Updated (Thursday 4:12 p.m.): One day after U.S. District Judge Orlando Garcia ruled Texas' ban on same-sex marriage unconstitutional, the state of Texas filed a notice of appeal in federal court contesting Orlando's ruling.
Texas attorney general Greg Abbott, the presumptive Republican candidate for governor, and current governor Rick Perry were both named as defendants in the appeal, as well as David Lakey, commissioner of the Texas Department of State Health Services.
In a statement released Wednesday, Abbott announced his intentions to appeal the ruling and said the case would ultimately go to a higher court.
"Texas will begin [the process] by appealing today's ruling to the Fifth Circuit," Abbott said in the statement. "The ultimate decision about Texas law will be made by the Court of Appeals or the U.S. Supreme Court."
Abbott said ultimately, he believes defining marriage is up to individual states to decide.
"The Supreme Court has ruled over and over that States have the authority to define and regulate marriage," Abbott said. "The Texas constitution defines marriage as between one man and one woman. If the Fifth Circuit honors those precedents, then today's decision should be overturned and the Texas Constitution will be upheld."
Original story (Wednesday 2:32 p.m.): On Wednesday, San Antonio-based U.S. District Judge Orlando Garcia ruled a ban on same-sex marriage unconstitutional, though the ruling will not take effect until it can be reviewed on appeal.
Garcia, who sits on the U.S. District Court for the Western District of Texas, said his decision is consistent with the U.S. Supreme Court ruling in June that held the federal government must allow married same-sex couples to receive federal benefits.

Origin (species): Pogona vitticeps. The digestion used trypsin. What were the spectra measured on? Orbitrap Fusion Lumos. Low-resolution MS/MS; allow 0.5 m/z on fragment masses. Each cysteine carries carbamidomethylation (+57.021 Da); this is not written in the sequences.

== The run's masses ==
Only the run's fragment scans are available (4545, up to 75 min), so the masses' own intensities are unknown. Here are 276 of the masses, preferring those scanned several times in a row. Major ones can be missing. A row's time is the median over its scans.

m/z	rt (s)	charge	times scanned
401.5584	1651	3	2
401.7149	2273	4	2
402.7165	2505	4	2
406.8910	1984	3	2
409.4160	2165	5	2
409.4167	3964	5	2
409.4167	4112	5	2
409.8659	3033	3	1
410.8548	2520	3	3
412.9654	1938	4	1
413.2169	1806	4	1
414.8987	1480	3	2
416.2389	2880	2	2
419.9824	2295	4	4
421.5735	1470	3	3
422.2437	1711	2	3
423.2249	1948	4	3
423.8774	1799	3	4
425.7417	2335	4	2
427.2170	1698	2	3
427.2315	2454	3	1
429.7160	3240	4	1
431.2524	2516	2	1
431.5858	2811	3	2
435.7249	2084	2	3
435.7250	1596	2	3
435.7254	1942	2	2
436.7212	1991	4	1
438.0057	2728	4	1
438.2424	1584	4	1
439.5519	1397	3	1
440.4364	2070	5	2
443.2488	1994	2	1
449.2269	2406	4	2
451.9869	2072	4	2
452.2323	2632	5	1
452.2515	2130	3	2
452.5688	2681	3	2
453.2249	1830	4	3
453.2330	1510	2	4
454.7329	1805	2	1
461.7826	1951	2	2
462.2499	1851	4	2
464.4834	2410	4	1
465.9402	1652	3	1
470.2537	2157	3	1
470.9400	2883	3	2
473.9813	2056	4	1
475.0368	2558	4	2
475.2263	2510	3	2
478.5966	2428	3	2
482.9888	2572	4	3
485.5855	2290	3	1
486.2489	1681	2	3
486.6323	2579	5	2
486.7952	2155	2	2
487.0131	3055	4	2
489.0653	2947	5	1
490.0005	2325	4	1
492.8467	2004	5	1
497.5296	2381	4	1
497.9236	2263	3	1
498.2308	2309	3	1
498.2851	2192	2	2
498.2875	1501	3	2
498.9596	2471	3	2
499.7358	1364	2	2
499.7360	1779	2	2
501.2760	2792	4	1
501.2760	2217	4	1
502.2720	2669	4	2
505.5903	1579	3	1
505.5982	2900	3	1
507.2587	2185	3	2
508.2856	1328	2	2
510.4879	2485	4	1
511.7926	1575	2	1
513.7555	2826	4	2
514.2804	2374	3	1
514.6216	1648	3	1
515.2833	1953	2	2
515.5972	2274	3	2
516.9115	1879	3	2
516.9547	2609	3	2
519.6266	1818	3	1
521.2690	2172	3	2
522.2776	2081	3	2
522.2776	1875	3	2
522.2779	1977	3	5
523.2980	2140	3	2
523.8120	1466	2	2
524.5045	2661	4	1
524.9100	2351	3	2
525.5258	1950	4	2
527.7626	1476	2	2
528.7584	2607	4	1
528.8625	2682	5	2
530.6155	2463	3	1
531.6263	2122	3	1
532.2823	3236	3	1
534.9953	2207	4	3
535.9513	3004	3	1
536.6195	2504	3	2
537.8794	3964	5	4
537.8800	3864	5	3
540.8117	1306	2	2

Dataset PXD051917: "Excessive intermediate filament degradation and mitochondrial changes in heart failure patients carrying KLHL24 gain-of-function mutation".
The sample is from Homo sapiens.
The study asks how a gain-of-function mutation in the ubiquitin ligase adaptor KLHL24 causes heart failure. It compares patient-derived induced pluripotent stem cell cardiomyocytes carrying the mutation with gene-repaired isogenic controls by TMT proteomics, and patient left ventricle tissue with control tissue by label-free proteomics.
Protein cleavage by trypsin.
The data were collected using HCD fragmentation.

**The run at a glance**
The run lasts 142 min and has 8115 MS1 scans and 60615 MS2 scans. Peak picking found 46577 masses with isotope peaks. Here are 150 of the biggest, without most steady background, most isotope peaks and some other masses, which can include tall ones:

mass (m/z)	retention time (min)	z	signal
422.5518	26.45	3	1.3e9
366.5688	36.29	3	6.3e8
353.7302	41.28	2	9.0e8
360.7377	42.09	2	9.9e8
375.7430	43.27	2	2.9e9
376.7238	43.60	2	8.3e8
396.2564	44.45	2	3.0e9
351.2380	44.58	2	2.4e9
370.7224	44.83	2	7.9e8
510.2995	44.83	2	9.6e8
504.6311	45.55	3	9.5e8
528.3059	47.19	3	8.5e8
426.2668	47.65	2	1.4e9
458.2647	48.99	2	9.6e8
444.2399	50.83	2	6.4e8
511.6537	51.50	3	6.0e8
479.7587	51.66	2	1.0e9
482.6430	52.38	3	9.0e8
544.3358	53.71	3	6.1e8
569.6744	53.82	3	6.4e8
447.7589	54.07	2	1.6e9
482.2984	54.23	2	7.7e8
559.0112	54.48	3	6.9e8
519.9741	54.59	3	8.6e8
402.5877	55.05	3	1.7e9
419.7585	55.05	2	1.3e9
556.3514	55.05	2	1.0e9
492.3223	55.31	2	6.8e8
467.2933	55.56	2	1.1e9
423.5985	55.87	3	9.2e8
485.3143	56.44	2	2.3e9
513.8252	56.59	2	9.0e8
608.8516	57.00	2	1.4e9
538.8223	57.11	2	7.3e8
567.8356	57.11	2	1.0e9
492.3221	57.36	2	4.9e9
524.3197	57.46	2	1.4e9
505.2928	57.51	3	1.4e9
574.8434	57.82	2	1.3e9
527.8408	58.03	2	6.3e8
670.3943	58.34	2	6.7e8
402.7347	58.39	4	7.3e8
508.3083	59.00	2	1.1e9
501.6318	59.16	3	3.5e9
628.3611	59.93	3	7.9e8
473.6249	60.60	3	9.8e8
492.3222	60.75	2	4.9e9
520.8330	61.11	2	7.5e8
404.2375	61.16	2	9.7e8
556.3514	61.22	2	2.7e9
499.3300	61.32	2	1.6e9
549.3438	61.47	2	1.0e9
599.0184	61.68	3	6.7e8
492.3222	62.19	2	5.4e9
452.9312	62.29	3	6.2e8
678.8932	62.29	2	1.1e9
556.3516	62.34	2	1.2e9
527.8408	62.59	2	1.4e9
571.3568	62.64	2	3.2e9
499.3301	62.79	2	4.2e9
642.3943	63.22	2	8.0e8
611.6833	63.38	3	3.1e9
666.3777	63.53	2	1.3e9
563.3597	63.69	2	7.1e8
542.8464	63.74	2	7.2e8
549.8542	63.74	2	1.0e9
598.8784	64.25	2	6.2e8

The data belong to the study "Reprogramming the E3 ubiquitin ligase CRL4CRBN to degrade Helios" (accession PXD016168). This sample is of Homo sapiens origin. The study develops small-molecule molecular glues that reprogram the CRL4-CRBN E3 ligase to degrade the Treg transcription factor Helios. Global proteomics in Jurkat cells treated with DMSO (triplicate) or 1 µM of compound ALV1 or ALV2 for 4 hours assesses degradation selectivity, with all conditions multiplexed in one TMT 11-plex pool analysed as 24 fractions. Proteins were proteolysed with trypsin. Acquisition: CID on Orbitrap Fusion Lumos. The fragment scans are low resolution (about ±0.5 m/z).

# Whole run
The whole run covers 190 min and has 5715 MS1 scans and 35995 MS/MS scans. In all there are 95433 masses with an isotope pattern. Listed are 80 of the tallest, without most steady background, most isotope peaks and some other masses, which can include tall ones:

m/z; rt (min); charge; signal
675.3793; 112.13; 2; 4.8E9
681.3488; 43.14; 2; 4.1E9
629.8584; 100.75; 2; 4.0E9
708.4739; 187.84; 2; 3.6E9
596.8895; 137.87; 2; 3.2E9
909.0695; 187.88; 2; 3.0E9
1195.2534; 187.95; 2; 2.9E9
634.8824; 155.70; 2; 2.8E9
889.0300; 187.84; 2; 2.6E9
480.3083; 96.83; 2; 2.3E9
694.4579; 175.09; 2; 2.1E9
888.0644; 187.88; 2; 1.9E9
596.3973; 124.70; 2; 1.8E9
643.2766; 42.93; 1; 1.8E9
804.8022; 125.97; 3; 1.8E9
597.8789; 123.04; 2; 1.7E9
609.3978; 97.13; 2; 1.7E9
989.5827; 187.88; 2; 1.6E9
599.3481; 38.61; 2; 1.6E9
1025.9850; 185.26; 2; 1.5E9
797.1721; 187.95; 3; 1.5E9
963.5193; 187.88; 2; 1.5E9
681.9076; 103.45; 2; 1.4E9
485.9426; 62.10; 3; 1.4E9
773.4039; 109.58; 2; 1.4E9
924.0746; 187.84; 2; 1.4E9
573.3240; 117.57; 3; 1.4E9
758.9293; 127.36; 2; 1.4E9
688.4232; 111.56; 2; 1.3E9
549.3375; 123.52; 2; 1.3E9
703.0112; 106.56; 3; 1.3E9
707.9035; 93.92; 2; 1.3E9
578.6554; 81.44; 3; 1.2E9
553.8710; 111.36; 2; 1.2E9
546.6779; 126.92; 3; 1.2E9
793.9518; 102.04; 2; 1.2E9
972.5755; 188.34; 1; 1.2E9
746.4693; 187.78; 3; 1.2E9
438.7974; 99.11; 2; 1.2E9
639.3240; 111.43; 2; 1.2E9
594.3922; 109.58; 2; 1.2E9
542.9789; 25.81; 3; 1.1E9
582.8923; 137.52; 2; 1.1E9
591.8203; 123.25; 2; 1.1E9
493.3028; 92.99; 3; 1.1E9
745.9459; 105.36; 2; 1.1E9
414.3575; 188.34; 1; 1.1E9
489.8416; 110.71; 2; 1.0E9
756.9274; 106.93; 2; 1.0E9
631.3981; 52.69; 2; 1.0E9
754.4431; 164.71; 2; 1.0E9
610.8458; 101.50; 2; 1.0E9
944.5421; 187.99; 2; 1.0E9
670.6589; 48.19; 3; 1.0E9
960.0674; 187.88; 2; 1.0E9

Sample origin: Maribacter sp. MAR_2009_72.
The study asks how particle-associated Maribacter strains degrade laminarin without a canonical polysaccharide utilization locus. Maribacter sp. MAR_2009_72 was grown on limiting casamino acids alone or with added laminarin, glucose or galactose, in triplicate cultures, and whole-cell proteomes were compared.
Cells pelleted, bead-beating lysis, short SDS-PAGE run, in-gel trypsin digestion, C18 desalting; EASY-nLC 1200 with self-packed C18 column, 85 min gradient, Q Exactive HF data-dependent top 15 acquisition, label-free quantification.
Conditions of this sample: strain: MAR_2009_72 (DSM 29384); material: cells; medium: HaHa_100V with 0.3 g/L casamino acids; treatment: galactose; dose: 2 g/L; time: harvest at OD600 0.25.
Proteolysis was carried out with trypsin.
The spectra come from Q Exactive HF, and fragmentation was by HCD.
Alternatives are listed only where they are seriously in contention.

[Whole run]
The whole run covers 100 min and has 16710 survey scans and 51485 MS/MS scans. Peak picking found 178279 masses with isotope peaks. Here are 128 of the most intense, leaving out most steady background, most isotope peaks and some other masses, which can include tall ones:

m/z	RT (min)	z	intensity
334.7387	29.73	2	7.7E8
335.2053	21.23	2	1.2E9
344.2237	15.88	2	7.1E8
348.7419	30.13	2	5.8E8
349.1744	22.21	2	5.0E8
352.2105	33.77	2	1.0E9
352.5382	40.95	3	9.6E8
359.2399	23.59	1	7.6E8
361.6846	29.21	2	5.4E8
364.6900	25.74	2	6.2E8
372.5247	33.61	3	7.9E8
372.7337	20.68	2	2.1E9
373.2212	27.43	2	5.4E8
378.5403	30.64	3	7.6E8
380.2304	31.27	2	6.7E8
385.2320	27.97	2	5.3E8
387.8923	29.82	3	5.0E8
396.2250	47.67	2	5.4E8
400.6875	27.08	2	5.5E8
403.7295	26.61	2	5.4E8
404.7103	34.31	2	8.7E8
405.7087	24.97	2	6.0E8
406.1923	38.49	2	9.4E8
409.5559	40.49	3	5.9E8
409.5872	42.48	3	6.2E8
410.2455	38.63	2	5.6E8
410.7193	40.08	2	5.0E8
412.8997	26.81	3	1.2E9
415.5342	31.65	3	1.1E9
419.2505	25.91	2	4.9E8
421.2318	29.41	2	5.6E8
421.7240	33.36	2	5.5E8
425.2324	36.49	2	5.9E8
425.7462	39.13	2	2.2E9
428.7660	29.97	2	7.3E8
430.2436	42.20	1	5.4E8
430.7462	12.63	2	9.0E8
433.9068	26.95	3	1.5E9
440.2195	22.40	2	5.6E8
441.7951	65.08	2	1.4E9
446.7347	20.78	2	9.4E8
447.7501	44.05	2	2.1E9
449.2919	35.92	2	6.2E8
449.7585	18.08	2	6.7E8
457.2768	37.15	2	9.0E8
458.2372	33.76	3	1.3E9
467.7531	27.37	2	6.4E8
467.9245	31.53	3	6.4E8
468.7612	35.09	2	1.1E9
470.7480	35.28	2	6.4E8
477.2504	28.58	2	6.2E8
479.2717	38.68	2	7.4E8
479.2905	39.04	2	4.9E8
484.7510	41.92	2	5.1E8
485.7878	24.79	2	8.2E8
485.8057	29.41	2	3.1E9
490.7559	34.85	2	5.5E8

“After careful consideration, and applying the law as it must, this Court holds that Texas’ prohibition on same-sex marriage conflicts with the United States Constitution’s guarantee of equal protection and due process,” Garcia said. “Texas’ current marriage laws deny homosexual couples the right to marry, and, in doing so, demean their dignity for no legitimate reason.”
The case was put forth by Cleopatra De Leon and Nicole Dimetman, two lesbian women from Austin who sought recognition for an out-of-state marriage license, and Mark Phariss and Victor Holmes, two gay men from Plano who want to get married in Texas. De Leon got her master’s degree from UT-San Antonio, while Dimetman is an alumna of the UT School of Law.
Garcia now joins five other federal judges who have ruled same-sex marriage bans unconstitutional in Virginia, Oklahoma, Utah, California and Kentucky.
Earlier this month, U.S. District Judge John Heyburn ruled that Kentucky’s state ban on gay marriage violated gay and lesbian citizens’ guarantee for equal protection under the law.
“Kentucky’s laws treat gay and lesbian persons differently in a way that demeans them,” Heyburn wrote in his opinion.
In Virginia, Justice Arenda Wright Allen also overturned the state’s ban on same-sex marriage. Like Garcia, Allen stayed the execution of her ruling pending review in an appeals court.
In June, in a 5-4, the Supreme Court overturned a part of the Defense of Marriage Act and ruled the federal government could not deny recognition to same-sex couples whose marriages are legally recognized by the state.
According Greg Abbott, Texas attorney general and favorite to be the Republican nominee for governor, the process to appeal Garcia’s decision will begin in the Fifth Circuit.
“Because the judge has stayed his own decision, his ruling has no immediate practical effect,” Abbott said in a statement. “Instead, the ultimate decision about Texas law will be made by the Court of Appeals or the U.S. Supreme Court.”
Abbott said the U.S. Supreme Court’s precedent gives states the authority to regulate marriage.
“The Texas Constitution defines marriage as between one man and one woman,” Abbott said. “If the Fifth Circuit honors those precedents, then today’s decision should be overturned and the Texas Constitution will be upheld.”